66.5 (38.0–95.0)

65.0 (41.0–135.5)

66.0 (38.0–135.5)

ECOG performance status, n (%)

 0

28 (59.6)

28 (56.0)

56 (57.7)

 1

18 (38.8)

20 (40.0)

38 (39.2)

 2

1 (2.1)

2 (4.0)

3 (3.1)

FGF pathway amplified, n (%)a

 No

32 (68.1)

33 (66.0)

65 (67.0)

 Yes

15 (31.9)

17 (34.0)

32 (33.0)

Presence of visceral disease, n (%)b

 No

12 (25.5)

20 (40.0)

32 (33.0)

 Yes

35 (74.5)

30 (60.0)

65 (67.0)

Disease characteristics, n (%)

 Primary site of cancer

  Breast

47 (100)

50 (100)

97 (100)

 Metastatic site of cancer

  Bone

39 (83.0)

36 (72.0)

75 (77.3)

  Lymph nodes

21 (44.7)

26 (52.0)

47 (48.5)

  Liver

22 (46.8)

16 (32.0)

38 (39.2)

  Other

19 (40.4)

8 (16.0)

27 (27.8)

  Adrenal

3 (6.4)

3 (6.0)

6 (6.2)

  Breast

0

1 (2.0)

1 (1.0)

 Time from initial diagnosis of primary site to start of study drug

  <6 months

0

0

0

  6 to <12 months

2 (4.3)

4 (8.0)

6 (6.2)

  12 to <24 months

5 (10.6)

8 (16.0)

13 (13.4)

  ≥24 months

40 (85.1)

38 (76.0)

78 (80.4)

 De novo stage IV

23 (48.9)

24 (48.0)

47 (48.5)

  FGF pathway–amplified

9 (19.1)

6 (16.0)

 

  FGF pathway–nonamplified

14 (29.8)

16 (32.0)

 

Prior therapies, n (%)

 Antineoplastic therapyc

47 (100)

50 (100)

97 (100)

  Surgery

47 (100)

50 (100)

97 (100)

  Hormone therapy

47 (100)

50 (100)

97 (100)

  Radiotherapy

37 (78.7)

38 (76.0)

75 (77.3)

  Chemotherapy

32 (68.1)

32 (64.0)

64 (66.0)

 Therapy type at last treatment

  Hormone therapy

43 (91.5)

48 (96.0)

91 (93.8)

  Chemotherapy

0

1 (2.0)

1 (1.0)

  Other

4 (8.5)

1 (2.0)

5 (5.2)

Prior hormone therapies, n (%)

 Number of prior hormone regimens

  1

28 (59.6)

36 (72.0)

64 (66.0)

  2

17 (36.2)

13 (26.0)

30 (30.9)

  3

2 (4.3)

1 (2.0)

3 (3.1)

 Settingd

  Adjuvant/neoadjuvant setting

38 (80.9)

37 (74.0)

75 (77.3)

  Therapeutic setting

23 (48.9)

24 (48.0)

47 (48.5)

  Prevention

4 (8.5)

3 (6.0)

7 (7.2)

 Regimen type

  Tamoxifen

27 (57.4)

21 (42.0)

48 (49.5)

  Letrozole

18 (38.3)

23 (46.0)

41 (42.3)

  Anastrozole

16 (34.0)

18 (36.0)

34 (35.1)

  Exemestane

8 (17.0)

9 (18.0)

17 (17.5)

  Othere

1 (2.1)

4 (8.0)

5 (5.2)

ECOG European Cooperative Oncology Group, FGF Fibroblast growth factor

aDerived from biomarker data and determined by the central laboratory to be positive for gene amplification of fibroblast growth factor receptor 1 (FGFR1), FGFR2, or FGF3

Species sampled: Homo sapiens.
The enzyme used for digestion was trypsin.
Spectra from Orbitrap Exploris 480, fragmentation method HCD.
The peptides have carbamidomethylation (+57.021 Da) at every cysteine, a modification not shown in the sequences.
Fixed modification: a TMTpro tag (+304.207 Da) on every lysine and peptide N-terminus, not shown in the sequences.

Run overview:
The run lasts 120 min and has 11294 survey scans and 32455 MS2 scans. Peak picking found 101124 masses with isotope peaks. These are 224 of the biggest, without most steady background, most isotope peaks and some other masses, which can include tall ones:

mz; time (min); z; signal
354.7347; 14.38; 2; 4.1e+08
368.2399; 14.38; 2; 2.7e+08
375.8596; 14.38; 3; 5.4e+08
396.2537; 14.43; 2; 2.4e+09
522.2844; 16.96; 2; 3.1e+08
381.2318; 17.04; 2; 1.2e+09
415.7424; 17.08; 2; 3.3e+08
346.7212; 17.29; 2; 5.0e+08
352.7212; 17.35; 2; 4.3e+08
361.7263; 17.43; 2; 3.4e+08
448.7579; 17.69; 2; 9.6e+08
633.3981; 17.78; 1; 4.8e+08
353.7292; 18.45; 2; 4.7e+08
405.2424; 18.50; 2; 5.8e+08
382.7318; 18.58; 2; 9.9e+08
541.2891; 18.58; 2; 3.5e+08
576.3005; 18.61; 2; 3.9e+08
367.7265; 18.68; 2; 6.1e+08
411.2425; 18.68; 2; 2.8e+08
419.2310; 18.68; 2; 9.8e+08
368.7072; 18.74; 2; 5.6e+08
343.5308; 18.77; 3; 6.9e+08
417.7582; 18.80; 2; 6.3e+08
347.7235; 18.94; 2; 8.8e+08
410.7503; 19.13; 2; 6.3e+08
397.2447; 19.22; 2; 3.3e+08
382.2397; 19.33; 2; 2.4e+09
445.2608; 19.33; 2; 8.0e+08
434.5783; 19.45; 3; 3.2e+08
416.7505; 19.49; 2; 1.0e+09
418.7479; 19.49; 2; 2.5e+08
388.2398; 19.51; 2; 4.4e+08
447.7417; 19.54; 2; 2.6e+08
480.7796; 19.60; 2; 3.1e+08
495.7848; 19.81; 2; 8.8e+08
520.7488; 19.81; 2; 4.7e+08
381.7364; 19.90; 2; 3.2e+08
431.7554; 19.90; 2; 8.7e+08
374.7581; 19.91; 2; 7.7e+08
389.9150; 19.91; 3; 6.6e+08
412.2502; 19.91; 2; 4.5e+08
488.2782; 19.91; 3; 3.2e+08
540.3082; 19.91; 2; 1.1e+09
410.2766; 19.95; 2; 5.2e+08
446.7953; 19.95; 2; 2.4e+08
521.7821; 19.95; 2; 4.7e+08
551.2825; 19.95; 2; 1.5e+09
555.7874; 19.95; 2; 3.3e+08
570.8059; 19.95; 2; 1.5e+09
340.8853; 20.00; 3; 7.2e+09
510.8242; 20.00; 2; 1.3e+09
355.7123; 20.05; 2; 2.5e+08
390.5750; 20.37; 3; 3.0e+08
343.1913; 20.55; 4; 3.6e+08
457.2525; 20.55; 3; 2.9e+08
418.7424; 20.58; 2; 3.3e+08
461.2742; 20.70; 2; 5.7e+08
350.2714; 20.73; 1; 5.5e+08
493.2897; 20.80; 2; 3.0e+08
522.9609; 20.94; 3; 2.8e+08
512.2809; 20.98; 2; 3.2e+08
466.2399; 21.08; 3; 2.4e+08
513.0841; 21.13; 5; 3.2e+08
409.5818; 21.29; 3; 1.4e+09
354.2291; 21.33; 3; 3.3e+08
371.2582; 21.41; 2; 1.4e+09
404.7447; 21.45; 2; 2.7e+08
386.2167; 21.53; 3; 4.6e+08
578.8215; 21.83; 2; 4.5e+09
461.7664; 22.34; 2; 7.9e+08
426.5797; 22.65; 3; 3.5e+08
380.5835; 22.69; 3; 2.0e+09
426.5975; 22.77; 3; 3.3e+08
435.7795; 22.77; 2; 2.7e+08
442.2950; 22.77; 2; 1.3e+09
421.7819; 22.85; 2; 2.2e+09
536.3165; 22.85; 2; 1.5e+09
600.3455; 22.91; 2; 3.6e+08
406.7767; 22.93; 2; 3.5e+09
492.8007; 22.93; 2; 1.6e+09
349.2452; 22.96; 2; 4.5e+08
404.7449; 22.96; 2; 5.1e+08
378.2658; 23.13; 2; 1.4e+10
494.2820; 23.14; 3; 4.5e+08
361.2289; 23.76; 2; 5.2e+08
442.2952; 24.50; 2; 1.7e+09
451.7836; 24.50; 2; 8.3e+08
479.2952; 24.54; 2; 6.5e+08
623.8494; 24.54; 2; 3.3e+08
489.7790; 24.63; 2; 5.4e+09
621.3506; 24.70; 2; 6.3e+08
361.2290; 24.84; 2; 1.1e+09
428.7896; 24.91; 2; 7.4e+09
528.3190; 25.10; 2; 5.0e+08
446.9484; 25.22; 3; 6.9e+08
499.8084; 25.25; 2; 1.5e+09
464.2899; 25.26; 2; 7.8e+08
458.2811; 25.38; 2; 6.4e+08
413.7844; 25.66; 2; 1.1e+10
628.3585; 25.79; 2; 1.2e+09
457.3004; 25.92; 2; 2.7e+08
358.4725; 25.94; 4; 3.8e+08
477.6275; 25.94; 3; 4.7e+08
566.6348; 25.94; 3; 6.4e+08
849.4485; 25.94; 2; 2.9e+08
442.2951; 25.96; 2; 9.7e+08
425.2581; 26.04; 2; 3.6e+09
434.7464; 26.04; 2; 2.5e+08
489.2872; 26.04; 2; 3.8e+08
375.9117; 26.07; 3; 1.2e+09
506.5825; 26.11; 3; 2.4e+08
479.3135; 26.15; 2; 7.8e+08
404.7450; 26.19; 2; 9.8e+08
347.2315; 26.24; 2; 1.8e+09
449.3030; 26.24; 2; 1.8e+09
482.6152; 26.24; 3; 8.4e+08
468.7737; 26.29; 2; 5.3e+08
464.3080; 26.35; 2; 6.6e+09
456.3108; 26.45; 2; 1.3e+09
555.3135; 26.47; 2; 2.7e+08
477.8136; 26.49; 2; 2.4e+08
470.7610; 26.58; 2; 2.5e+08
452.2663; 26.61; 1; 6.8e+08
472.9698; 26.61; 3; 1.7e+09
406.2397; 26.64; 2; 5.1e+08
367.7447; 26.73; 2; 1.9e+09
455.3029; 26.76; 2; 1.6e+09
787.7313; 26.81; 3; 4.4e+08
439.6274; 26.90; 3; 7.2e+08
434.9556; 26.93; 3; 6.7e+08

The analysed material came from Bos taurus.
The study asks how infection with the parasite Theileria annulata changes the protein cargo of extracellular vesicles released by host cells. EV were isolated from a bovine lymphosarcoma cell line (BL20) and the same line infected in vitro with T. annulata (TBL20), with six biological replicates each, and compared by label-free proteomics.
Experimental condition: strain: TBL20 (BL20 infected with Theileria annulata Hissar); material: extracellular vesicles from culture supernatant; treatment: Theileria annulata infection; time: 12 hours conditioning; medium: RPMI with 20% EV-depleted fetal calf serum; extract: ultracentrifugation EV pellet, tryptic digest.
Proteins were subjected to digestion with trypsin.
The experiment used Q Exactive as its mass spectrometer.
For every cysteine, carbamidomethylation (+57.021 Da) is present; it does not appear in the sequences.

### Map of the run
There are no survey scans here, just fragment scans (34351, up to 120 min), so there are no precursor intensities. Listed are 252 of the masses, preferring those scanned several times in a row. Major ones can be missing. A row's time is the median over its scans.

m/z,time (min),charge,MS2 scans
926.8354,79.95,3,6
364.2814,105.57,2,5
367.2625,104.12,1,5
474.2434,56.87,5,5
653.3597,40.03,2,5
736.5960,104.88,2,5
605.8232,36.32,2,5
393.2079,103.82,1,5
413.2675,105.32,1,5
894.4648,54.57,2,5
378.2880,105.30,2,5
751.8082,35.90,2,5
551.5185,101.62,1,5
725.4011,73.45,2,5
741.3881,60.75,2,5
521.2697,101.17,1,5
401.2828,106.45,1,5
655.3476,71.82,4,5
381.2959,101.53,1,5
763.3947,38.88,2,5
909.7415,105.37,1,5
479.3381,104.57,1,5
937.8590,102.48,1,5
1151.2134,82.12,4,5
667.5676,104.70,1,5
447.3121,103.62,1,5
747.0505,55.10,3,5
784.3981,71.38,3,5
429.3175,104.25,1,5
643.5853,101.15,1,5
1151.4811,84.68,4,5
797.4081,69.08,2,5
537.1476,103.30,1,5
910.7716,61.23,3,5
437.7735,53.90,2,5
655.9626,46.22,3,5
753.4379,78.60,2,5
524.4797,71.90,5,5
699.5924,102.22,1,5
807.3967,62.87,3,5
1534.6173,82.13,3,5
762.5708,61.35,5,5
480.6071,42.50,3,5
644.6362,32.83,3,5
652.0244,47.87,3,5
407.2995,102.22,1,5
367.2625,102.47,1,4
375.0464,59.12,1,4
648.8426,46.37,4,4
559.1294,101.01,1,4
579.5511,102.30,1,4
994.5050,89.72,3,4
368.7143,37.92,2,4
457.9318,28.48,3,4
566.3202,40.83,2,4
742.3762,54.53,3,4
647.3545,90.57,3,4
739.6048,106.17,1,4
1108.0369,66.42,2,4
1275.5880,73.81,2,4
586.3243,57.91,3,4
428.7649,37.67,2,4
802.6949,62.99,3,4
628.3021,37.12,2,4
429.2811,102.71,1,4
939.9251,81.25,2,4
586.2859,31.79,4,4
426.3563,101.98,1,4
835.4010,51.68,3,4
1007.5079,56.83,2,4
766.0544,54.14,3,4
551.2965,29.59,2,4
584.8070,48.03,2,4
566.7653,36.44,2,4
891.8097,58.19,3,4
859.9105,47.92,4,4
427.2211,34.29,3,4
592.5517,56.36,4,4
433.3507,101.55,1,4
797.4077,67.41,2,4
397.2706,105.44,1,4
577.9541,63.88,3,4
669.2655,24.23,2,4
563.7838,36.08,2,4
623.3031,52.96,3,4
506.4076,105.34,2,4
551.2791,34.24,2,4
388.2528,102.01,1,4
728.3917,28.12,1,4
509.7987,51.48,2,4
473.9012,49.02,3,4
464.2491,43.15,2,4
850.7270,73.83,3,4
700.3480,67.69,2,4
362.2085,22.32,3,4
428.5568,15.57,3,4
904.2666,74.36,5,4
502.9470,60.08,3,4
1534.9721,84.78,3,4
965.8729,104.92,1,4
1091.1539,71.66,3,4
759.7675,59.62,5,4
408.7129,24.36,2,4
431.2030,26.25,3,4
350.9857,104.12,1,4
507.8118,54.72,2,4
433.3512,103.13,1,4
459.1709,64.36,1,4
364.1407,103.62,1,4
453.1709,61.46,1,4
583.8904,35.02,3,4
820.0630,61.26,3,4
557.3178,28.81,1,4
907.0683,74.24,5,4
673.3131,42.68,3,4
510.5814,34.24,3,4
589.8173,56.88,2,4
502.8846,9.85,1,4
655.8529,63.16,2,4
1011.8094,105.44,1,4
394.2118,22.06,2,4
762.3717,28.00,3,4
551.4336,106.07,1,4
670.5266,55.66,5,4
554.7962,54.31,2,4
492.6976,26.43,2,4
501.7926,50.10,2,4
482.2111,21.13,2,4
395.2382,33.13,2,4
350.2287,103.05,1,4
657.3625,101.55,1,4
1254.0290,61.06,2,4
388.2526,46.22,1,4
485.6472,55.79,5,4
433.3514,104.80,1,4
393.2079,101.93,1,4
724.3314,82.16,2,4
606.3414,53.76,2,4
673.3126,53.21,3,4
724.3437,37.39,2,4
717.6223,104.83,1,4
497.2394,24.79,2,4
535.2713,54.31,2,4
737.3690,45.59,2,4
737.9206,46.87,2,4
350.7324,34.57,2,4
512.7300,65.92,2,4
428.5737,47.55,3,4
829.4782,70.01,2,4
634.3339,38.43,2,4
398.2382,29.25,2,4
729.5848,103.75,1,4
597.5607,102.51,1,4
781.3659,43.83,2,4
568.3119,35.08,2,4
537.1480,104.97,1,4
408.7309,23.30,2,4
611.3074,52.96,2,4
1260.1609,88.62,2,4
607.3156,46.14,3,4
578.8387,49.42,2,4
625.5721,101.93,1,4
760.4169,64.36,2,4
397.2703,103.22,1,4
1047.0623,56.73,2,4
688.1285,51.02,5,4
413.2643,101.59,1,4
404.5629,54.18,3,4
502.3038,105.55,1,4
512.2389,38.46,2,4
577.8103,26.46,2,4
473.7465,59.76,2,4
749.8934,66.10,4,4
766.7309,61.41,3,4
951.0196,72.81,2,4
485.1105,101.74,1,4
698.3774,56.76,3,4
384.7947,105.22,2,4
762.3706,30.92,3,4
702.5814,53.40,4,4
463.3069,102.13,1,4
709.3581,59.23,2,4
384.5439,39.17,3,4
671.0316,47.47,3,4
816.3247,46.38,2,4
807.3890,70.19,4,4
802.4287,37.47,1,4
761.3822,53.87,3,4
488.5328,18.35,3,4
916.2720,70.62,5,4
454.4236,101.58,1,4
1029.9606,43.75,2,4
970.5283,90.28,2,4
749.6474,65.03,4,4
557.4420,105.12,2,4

bBased on electronic case report forms; visceral refers to lung, liver, pleural, or peritoneal involvement

cIncludes patients who had medication, radiotherapy, or surgery

dA patient may have been treated in multiple settings

eOther prior hormone regimens included goserelin (n = 3), toremifene (n = 1), and triptorelin (n = 1)

Efficacy

Progression-free survival

The median (95% CI) PFS for the full population were 5.5 (3.8–14.0) months and 5.5 (3.5–10.7) months in the dovitinib and placebo arms, respectively, with an estimated HR of 0.68 (95% CI 0.41–1.14) (Fig. 2a), with 30 events in the dovitinib arm and 34 events in the placebo arm. The estimated HR did not meet the criterion for superior efficacy of dovitinib vs placebo (i.e., HR <0.68). The median (95% CI) PFS values were 10.9 (3.5–16.5) months and 5.5 (3.5–16.4) months in the FGF pathway–amplified subgroup and 5.5 (3.8–16.8) months and 5.5 (1.9–12.8) months in the FGF pathway–nonamplified subgroup for the dovitinib and placebo arms, respectively (Fig. 2b and c). The HRs (95% CIs) were 0.64 (0.22–1.86) for the FGF pathway–amplified subgroup and 0.69 (0.38–1.26) for the FGF pathway–nonamplified subgroup, which was sufficient to meet the efficacy criteria for the FGF pathway–amplified subgroup (i.e., HR <0.65) and pass the futility criteria for the FGF pathway–nonamplified subgroup (i.e., HR >0.81). Fewer PFS events than expected occurred in FGF pathway–amplified patients (18 vs planned 50 events); thus, results in that subgroup should be interpreted with caution.
Fig. 2

Investigator-assessed PFS by treatment for all patients (a), FGF pathway–amplified patients (b), and FGF pathway–nonamplified patients (c). FGF Fibroblast growth factor, PFS Progression-free survival